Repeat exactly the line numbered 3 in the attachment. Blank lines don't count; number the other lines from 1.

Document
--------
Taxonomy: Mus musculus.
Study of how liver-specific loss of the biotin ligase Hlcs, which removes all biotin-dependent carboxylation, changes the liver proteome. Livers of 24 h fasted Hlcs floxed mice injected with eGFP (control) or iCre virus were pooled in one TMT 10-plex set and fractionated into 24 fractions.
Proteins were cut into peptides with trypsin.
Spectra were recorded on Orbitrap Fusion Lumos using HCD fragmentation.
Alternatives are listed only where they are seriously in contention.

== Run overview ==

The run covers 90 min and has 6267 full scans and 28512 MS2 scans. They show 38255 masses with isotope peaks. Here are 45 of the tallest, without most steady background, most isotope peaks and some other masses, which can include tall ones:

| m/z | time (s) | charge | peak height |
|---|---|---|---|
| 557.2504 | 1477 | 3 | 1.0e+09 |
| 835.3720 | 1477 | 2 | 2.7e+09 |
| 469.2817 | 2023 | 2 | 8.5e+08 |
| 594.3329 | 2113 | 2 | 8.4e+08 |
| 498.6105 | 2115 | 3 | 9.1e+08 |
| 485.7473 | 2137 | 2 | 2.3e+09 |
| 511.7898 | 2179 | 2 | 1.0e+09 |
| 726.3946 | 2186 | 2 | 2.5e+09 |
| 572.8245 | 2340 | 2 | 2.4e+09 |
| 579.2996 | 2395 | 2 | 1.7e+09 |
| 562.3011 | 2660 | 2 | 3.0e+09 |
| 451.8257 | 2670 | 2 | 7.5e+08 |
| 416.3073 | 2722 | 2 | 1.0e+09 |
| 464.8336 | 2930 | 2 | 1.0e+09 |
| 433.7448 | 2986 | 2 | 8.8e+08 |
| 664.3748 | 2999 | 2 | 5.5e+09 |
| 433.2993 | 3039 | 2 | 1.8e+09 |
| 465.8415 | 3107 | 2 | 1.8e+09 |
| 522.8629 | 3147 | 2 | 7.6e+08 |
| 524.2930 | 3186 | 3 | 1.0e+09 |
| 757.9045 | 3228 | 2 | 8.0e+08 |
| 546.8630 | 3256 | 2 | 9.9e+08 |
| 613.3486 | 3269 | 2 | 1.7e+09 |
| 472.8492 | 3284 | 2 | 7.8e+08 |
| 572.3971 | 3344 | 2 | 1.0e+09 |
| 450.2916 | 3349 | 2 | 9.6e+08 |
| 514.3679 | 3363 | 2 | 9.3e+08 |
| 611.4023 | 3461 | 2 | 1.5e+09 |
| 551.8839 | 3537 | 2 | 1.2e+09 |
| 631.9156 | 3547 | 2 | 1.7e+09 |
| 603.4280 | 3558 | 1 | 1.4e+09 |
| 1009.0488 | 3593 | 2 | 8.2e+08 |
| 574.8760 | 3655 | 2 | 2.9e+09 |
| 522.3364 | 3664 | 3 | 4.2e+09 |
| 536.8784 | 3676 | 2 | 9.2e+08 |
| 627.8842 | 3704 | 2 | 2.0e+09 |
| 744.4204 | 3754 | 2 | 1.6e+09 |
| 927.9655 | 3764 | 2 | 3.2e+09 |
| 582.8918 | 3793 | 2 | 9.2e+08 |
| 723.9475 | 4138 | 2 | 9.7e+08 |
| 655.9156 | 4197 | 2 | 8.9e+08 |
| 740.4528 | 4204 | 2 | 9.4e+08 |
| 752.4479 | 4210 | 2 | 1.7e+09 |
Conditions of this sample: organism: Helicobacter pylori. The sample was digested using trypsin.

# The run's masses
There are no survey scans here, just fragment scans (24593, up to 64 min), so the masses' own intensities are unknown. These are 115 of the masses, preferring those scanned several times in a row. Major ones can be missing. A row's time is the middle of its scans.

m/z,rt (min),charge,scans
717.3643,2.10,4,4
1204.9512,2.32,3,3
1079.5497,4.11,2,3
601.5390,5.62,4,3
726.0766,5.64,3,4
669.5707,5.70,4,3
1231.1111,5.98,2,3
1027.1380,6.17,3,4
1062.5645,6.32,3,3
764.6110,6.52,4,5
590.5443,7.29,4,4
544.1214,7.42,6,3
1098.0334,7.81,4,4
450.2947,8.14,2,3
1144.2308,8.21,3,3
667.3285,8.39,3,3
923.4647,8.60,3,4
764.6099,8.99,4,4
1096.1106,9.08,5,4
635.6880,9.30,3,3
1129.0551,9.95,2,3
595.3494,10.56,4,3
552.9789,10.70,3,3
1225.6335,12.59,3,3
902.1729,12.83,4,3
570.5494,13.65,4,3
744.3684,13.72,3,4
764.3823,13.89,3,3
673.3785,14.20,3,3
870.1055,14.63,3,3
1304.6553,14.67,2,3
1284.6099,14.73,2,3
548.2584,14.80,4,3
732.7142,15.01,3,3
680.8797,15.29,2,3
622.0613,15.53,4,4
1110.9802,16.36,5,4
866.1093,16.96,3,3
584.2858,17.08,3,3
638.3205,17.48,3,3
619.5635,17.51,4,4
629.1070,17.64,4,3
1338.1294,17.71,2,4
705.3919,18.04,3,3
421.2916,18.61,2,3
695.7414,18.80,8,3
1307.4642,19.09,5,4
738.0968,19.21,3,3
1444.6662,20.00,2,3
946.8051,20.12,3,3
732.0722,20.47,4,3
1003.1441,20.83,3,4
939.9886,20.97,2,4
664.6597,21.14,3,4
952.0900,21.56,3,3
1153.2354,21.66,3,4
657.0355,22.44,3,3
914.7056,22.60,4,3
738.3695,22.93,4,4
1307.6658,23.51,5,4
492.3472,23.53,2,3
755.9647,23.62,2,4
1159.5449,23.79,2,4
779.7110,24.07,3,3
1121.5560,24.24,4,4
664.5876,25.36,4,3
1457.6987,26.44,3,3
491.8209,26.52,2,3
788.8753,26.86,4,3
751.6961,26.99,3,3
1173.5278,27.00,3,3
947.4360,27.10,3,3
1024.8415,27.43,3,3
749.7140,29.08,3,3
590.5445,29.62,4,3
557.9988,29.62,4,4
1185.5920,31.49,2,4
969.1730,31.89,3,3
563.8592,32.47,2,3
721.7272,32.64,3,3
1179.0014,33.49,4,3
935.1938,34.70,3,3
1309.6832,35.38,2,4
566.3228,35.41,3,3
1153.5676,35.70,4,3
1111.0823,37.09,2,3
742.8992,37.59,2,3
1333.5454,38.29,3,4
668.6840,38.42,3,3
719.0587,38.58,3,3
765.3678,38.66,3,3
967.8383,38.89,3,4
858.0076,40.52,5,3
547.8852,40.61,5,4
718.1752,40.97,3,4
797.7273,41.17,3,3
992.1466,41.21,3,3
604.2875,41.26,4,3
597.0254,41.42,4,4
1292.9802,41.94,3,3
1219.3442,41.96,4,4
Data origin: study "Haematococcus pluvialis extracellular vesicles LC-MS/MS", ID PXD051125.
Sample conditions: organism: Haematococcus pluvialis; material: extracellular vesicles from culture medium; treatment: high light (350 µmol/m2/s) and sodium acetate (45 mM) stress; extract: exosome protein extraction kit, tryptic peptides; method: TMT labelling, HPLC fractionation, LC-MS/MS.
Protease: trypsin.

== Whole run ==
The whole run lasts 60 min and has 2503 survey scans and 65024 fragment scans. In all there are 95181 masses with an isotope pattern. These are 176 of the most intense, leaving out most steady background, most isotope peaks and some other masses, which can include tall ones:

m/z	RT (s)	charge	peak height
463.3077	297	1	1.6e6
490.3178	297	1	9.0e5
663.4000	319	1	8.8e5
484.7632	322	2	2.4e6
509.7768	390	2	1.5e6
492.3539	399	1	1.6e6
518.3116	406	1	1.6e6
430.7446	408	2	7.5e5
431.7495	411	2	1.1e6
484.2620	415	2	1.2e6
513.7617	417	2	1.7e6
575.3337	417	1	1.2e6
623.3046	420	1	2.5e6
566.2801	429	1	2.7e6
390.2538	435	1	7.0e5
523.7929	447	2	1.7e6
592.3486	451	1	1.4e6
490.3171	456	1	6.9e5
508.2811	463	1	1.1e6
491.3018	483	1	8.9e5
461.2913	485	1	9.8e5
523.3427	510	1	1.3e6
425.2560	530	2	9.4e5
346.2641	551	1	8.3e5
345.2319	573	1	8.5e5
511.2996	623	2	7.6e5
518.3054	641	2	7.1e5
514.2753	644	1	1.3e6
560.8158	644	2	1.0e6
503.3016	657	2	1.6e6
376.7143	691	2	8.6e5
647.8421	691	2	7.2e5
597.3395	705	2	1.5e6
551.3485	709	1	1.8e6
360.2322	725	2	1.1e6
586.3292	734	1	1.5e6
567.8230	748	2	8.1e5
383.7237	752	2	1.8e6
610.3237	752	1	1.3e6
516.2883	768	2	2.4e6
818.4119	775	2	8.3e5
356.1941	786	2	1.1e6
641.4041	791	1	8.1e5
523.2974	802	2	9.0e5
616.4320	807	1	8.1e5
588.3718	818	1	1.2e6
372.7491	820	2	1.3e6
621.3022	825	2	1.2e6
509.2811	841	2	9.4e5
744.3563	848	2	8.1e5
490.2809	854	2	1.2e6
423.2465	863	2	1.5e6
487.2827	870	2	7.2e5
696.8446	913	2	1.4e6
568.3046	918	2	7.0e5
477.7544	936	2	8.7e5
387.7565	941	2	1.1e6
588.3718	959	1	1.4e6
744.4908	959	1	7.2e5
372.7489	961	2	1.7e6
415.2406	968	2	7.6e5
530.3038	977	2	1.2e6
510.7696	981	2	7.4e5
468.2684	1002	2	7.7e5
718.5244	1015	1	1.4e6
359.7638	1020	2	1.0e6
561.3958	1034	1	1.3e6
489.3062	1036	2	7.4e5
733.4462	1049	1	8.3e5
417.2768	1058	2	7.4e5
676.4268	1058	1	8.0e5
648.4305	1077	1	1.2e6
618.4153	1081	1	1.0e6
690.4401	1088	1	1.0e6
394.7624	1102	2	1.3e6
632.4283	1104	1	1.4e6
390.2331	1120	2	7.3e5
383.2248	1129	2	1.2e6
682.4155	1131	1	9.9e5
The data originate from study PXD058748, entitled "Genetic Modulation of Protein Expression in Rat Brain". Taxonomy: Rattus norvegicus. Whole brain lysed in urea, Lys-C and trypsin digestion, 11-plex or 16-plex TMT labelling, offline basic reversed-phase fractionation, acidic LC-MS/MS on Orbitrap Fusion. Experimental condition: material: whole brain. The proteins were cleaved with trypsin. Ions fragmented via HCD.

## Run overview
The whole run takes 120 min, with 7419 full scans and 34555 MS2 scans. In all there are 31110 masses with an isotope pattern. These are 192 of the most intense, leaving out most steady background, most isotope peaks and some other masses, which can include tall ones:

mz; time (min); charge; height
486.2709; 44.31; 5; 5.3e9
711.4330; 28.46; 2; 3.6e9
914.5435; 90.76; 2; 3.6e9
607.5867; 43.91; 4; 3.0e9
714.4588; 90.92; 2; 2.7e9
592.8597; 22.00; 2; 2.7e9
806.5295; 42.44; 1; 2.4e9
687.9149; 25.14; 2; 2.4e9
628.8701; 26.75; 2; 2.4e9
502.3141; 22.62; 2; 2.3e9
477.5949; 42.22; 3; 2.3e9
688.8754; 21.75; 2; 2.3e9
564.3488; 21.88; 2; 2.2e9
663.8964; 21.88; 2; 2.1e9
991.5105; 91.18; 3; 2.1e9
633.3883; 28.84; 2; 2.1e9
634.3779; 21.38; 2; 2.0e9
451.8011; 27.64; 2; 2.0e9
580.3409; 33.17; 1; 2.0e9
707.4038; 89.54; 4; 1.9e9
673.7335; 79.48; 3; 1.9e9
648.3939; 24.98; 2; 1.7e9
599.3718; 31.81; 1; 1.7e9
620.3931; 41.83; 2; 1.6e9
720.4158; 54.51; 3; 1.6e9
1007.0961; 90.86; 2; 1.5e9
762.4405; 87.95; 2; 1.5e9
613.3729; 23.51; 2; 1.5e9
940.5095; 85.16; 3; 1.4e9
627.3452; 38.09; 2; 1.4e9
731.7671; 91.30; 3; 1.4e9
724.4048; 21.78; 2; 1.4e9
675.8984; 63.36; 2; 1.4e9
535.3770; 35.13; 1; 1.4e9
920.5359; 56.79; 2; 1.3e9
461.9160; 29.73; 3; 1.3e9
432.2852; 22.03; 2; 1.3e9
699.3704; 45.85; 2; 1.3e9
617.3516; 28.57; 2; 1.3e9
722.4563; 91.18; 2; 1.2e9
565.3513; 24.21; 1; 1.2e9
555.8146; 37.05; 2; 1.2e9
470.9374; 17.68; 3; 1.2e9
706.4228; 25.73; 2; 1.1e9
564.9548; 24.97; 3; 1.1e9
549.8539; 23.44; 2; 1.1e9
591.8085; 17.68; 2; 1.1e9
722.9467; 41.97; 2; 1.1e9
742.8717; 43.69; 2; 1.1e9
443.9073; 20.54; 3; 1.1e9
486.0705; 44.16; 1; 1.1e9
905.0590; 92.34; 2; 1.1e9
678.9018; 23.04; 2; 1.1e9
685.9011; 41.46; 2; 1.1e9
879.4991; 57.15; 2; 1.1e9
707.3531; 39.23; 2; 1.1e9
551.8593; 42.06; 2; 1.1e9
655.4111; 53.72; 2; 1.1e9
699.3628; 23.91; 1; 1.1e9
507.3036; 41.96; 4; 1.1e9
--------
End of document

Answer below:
Proteins were cut into peptides with trypsin.